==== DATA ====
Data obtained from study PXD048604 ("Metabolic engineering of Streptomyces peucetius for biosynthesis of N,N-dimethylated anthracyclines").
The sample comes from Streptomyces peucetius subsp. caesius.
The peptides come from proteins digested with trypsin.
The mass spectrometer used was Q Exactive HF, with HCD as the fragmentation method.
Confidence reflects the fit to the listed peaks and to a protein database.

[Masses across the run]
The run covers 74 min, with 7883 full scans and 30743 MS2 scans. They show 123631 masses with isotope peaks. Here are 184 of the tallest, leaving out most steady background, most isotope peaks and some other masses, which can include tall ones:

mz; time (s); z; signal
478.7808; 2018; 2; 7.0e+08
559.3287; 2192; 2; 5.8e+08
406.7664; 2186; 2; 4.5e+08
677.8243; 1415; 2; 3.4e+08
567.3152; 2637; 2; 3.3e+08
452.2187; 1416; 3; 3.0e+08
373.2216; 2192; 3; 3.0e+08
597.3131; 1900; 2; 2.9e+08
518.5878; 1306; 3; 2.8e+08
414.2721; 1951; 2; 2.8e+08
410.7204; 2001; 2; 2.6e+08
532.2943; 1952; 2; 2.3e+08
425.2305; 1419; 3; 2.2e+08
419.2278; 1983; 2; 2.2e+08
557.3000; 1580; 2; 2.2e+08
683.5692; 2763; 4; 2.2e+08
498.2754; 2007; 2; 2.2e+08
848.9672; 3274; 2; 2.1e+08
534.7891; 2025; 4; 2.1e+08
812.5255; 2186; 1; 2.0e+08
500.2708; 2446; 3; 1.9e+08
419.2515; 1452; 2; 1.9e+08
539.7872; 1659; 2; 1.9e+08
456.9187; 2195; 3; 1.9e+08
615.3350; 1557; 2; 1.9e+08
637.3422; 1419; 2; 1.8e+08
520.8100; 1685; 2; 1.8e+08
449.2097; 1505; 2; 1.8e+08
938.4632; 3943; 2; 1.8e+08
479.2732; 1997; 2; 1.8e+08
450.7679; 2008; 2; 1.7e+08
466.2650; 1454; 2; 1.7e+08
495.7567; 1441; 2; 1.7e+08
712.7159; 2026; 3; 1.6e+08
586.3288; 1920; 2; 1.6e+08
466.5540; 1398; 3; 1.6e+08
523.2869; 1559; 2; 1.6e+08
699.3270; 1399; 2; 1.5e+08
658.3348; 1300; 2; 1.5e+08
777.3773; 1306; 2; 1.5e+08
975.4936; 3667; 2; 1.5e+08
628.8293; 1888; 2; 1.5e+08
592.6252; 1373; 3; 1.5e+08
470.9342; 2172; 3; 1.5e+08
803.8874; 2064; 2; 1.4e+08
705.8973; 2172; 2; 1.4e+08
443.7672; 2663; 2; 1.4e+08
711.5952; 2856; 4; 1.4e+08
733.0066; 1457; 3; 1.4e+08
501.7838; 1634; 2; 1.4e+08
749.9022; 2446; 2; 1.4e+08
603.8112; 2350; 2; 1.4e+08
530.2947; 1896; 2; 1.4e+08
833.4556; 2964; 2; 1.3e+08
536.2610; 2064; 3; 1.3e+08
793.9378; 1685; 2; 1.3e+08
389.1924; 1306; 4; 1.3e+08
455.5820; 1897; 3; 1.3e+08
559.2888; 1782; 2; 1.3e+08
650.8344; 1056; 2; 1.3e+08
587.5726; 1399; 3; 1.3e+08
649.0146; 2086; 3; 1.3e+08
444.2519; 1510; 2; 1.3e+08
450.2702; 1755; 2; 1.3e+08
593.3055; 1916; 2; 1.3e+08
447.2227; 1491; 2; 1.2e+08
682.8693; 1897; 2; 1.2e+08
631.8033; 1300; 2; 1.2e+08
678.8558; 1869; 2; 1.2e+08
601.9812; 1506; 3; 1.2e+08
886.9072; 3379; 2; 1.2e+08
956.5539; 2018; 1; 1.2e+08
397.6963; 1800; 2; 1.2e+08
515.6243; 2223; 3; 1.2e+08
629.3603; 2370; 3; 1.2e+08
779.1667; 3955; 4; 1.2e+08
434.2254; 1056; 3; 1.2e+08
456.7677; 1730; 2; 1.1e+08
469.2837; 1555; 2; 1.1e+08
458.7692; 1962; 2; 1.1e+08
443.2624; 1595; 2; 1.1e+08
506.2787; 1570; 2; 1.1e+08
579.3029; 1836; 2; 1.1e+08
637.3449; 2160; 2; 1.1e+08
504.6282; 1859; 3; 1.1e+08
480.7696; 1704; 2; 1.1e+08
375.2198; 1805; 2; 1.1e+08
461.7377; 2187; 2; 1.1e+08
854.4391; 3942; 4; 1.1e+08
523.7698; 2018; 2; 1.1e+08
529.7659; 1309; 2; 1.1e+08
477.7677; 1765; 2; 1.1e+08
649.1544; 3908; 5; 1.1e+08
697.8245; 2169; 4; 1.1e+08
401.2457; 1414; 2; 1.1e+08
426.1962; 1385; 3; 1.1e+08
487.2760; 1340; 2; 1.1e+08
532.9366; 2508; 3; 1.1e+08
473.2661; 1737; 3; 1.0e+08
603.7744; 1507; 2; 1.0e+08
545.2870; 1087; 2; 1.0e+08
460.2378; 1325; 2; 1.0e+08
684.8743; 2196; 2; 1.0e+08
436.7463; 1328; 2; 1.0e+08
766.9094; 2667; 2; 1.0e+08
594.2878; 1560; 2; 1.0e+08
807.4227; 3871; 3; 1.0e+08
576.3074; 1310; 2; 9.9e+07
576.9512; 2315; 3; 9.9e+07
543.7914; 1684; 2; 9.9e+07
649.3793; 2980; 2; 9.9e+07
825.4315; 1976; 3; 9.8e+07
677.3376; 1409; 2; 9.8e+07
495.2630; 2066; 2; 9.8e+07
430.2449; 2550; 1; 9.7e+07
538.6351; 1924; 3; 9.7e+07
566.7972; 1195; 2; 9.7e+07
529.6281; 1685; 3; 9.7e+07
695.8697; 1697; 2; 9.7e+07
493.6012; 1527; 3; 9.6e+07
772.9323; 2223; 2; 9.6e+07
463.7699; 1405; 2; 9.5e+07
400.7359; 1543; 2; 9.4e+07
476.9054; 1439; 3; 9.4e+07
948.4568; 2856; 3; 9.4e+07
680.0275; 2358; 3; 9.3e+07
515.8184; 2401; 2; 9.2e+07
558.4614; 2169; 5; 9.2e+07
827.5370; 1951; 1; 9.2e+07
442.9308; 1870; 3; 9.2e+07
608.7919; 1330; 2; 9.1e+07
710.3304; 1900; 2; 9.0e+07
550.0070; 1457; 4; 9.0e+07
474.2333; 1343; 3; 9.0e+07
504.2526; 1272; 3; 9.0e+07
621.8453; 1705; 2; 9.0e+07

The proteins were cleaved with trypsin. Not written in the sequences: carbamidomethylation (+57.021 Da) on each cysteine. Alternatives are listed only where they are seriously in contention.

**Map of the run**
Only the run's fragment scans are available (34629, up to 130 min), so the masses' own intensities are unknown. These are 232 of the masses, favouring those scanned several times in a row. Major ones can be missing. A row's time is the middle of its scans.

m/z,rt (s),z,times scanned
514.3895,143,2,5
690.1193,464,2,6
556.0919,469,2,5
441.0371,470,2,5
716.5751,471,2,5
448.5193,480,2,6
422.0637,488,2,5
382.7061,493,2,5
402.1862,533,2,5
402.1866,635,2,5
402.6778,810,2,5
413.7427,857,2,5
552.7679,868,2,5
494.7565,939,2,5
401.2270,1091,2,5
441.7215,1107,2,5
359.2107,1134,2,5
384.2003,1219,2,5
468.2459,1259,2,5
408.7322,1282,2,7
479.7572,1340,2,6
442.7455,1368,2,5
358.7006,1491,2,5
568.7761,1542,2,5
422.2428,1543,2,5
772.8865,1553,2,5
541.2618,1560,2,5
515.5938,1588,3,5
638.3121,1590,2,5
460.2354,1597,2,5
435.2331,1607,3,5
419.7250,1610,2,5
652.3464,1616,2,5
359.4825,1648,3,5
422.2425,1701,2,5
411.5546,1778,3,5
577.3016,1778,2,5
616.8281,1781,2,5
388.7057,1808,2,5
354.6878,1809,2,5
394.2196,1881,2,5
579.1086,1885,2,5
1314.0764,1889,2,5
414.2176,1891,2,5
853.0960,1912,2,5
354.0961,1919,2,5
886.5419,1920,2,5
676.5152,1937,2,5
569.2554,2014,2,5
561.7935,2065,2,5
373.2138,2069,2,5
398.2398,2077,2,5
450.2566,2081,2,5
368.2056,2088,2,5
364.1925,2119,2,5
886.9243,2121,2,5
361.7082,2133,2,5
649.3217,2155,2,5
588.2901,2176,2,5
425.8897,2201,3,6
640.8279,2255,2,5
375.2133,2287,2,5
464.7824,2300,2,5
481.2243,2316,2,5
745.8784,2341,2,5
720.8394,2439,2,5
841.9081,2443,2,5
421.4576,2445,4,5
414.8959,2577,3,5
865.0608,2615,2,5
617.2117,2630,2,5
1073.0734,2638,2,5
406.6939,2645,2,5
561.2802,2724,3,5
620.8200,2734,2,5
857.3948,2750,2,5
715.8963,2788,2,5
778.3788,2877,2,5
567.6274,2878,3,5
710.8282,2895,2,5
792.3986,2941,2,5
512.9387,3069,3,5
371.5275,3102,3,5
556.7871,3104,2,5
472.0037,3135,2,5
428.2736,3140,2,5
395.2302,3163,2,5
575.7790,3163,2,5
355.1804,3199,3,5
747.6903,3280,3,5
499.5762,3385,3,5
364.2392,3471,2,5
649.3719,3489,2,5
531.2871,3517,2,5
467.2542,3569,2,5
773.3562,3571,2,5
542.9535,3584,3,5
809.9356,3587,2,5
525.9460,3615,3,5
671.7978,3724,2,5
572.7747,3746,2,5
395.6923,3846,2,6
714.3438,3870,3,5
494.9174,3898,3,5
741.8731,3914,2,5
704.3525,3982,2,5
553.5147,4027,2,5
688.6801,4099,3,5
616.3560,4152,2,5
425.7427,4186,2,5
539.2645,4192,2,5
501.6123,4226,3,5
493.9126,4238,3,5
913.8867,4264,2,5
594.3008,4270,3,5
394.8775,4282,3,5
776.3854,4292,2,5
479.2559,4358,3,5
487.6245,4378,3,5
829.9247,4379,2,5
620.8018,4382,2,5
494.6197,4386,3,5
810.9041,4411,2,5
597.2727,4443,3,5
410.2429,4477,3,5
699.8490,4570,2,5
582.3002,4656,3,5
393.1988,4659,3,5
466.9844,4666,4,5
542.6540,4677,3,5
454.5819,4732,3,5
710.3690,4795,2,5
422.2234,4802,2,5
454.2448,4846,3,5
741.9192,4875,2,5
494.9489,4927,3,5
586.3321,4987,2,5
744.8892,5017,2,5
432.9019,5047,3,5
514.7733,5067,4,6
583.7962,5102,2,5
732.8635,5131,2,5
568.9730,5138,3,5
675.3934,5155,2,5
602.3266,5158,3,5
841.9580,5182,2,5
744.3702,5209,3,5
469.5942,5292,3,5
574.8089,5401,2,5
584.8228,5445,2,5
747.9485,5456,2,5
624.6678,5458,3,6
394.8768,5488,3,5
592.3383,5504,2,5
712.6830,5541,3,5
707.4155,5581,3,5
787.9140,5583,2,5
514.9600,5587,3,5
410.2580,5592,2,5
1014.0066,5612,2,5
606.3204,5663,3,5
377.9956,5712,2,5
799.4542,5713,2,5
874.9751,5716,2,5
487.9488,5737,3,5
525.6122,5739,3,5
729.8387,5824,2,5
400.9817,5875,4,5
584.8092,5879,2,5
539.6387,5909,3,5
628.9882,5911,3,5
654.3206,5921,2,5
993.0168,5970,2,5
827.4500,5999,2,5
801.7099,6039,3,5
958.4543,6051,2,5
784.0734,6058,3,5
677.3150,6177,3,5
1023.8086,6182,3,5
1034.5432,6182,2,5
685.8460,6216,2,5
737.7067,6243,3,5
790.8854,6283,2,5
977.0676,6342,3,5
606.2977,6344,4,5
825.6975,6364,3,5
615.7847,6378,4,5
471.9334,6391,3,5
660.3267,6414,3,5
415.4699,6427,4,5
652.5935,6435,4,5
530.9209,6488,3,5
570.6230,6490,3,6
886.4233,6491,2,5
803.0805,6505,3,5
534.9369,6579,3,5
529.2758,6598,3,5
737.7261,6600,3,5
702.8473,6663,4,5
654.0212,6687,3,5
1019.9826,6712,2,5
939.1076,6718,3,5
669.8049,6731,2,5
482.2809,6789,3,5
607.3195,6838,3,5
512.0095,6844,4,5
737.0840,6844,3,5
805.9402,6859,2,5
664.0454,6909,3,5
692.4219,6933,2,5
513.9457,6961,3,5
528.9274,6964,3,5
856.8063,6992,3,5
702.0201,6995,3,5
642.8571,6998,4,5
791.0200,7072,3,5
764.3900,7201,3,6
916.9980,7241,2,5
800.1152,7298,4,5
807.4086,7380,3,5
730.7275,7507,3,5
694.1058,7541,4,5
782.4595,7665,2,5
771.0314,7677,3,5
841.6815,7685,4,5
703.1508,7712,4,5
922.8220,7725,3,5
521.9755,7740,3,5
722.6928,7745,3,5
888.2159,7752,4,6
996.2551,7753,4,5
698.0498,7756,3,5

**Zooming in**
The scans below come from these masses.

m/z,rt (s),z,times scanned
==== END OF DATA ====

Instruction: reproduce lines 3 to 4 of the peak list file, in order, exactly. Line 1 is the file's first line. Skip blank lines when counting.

The peptides come from proteins digested with trypsin.
The mass spectrometer used was Q Exactive HF, with HCD as the fragmentation method.